June 17, 2023
A collection of tea bowls used in the Japanese tea ceremony is now on display at the Colbern Road Branch of the Mid-Continent Public Library. This group of mainly ceramic tea bowls with a few other tea ceremony utensils is the collection of Dean Olson, a long time Lee’s Summit resident. Olson is a student and teacher in the Urasenke tea tradition. The Urasenke Foundation, based in Kyoto, is one of the three tea schools which have a direct lineage to the tea master, Sen Rikyu (1522-1591). Olson was first attracted to Japanese art and design in high school. He began collecting tea bowls while attending the Kansas City Art Institute. Much later, he witnessed his first tea ceremony and began studying the tea procedures. Now, he has practiced this tradition for over 25 years. He continues practicing tea with other students and his tea instructor in Lawrence, Kansas a couple of times per month.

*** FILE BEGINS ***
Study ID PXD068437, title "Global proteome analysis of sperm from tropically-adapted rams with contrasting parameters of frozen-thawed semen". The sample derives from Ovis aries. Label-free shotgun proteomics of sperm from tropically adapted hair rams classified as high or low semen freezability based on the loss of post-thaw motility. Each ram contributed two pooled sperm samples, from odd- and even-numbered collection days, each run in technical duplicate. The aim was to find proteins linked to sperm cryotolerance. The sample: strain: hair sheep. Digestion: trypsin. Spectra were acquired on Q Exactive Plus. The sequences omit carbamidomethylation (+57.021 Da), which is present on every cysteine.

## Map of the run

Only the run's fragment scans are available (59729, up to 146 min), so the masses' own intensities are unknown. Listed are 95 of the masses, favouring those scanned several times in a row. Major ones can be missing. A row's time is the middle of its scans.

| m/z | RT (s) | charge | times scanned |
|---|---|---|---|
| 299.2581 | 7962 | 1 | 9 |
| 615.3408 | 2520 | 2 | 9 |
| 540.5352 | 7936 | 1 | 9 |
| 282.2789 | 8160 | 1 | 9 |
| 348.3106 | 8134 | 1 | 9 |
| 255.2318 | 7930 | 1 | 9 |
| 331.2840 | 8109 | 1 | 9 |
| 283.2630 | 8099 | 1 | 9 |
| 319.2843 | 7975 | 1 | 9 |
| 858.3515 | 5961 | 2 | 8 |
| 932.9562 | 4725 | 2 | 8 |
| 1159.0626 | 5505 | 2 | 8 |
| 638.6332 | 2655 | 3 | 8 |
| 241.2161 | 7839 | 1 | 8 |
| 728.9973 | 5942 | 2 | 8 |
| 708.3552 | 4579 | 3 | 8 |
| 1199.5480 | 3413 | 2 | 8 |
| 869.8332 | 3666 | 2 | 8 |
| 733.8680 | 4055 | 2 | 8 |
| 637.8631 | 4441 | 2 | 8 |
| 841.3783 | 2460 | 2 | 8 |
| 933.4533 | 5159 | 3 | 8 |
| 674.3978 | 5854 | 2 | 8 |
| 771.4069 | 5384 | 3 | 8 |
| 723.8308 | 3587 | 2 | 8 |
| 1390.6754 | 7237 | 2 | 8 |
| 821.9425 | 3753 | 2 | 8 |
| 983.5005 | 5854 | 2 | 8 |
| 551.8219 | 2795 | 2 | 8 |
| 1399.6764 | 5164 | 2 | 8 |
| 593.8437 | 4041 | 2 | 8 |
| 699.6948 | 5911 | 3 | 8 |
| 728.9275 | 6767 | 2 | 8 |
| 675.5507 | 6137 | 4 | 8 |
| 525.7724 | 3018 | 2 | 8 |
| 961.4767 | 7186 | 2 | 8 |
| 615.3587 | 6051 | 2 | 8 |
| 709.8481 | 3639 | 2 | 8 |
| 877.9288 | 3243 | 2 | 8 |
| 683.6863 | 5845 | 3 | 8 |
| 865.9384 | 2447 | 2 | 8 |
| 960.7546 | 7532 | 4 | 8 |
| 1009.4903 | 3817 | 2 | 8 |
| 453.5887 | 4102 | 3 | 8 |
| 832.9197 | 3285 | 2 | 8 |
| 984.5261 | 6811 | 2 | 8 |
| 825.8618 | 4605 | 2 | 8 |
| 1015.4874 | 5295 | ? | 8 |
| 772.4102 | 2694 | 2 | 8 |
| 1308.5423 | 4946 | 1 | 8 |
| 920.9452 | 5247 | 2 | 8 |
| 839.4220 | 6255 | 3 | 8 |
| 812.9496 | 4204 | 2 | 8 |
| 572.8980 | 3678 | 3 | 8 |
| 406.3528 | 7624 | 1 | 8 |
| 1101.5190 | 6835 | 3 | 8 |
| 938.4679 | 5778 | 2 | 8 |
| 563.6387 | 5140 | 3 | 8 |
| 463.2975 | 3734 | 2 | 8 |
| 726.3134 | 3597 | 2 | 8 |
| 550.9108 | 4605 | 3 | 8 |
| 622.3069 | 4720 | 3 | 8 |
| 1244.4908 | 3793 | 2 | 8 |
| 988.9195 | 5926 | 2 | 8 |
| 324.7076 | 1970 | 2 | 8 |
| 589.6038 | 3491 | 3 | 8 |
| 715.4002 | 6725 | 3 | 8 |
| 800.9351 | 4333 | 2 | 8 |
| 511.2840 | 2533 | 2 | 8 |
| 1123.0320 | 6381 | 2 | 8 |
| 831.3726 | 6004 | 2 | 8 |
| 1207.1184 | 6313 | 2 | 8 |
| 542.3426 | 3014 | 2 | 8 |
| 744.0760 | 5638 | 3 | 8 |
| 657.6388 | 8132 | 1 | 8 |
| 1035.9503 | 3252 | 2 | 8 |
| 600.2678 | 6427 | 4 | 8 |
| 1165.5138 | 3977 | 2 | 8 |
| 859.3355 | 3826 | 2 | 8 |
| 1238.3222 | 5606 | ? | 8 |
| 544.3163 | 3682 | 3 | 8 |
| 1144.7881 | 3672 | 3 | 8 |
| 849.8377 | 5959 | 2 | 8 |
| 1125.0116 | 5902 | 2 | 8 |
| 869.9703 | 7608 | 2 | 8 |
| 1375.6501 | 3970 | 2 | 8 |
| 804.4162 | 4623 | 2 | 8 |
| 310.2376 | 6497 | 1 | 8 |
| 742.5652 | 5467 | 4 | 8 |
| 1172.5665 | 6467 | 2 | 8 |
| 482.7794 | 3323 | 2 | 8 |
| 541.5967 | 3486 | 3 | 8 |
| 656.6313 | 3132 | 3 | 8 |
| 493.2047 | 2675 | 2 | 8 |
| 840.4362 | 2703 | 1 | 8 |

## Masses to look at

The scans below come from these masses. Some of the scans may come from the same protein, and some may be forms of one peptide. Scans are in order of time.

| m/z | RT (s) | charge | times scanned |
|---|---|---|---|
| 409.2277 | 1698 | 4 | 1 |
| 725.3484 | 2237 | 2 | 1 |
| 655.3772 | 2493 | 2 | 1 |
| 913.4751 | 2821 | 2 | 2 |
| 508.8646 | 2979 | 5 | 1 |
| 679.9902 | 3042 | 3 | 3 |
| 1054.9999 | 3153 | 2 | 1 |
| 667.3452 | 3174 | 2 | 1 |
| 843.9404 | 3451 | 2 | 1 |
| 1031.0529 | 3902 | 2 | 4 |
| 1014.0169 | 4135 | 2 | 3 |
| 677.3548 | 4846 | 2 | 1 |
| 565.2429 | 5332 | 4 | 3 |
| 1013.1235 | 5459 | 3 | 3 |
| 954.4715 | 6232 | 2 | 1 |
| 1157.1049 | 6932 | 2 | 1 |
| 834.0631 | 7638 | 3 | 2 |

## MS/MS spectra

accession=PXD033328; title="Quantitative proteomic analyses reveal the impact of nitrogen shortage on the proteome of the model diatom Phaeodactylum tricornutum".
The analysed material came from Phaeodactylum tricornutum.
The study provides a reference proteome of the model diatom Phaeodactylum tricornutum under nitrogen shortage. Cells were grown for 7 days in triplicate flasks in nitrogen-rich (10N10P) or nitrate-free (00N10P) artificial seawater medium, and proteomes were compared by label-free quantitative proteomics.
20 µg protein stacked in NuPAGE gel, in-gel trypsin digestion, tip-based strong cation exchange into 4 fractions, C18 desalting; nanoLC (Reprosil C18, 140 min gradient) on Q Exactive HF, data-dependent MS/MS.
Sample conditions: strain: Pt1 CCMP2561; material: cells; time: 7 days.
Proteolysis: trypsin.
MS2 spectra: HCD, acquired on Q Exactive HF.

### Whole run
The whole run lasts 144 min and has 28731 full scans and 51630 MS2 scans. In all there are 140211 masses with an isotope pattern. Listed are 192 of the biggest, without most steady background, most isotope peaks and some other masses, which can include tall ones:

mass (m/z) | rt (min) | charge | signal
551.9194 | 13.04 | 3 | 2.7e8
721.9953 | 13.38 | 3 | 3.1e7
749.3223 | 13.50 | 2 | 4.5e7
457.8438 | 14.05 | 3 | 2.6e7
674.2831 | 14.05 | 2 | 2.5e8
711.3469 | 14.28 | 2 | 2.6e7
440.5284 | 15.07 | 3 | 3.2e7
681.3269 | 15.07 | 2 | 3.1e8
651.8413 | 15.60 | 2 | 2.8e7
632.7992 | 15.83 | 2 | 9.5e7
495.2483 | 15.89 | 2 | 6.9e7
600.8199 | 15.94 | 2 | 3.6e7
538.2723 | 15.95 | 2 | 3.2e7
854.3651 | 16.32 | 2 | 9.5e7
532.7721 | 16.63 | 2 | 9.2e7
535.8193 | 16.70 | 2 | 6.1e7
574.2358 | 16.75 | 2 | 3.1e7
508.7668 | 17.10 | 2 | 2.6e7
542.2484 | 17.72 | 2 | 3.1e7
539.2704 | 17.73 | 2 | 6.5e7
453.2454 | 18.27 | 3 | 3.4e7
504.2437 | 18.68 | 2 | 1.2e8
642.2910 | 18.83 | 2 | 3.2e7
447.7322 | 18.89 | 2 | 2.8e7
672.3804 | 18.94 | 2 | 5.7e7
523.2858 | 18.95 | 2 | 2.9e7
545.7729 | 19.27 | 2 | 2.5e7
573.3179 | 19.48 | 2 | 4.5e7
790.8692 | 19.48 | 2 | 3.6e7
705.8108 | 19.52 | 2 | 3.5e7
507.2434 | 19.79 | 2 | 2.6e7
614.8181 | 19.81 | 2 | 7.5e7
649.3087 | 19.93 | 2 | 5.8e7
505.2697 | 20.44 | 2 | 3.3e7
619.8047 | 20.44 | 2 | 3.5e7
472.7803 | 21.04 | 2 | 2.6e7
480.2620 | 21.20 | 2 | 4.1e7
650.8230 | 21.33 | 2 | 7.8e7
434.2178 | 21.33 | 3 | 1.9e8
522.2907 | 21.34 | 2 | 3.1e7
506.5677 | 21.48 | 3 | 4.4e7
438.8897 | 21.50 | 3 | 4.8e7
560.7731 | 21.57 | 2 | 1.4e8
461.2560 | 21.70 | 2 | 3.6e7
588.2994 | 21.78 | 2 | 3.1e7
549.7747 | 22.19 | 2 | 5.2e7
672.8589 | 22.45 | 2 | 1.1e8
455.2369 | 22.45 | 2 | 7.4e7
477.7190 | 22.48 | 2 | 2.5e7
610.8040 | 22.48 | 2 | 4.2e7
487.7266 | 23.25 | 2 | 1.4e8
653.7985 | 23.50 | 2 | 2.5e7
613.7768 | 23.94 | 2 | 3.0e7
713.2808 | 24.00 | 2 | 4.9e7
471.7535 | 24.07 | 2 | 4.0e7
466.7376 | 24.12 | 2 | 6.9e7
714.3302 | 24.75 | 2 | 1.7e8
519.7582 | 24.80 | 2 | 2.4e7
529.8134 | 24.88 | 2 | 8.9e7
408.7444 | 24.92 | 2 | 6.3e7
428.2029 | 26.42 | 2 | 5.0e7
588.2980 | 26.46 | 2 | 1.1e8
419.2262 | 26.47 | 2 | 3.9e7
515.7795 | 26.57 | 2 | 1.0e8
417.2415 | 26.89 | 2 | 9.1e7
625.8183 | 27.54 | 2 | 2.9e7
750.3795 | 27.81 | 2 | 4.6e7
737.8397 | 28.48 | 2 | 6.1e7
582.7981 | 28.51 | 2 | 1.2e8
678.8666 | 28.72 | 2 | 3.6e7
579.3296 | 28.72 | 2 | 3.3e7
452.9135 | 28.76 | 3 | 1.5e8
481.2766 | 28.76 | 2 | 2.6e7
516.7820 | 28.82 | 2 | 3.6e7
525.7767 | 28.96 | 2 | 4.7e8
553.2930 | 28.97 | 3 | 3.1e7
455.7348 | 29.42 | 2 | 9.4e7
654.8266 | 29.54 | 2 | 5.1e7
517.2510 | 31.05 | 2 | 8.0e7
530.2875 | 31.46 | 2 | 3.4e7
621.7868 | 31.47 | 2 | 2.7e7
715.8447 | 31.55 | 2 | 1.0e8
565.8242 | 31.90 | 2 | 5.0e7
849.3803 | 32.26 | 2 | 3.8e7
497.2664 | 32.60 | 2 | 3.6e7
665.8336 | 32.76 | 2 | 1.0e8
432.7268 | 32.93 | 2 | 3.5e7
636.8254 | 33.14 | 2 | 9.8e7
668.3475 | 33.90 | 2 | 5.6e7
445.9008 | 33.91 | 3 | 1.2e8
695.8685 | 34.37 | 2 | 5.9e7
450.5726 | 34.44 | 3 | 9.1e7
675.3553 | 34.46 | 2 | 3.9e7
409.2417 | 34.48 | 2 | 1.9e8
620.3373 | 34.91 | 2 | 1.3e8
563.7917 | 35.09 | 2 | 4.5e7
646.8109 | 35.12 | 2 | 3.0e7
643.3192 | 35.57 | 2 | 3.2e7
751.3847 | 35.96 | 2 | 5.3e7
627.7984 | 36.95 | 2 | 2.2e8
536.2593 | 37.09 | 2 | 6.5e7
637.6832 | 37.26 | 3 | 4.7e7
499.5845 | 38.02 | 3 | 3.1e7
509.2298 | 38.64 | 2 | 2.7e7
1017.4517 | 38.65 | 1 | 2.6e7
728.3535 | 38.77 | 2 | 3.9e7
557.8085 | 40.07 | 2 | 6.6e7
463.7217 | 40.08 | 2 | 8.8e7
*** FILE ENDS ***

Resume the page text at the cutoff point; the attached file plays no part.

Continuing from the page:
This collection will be on display until June 20th at the Mid-Continent Public Library Colbern Road Branch located at 1000 NE Colbern Road in Lee’s Summit.
The Japanese Tea Ceremony is a social gathering with deep cultural influences. It has a prescribed way of preparing, serving, and enjoying a bowl of tea. The tea ceremony is also called, “Chado” or “The Way of Tea”. It incorporates a knowledge of and appreciation for a wide variety of traditional Japanese arts including: ceramics, calligraphy, painting, architecture, gardening, flower arranging, cooking, lacquerware, poetry, and carving.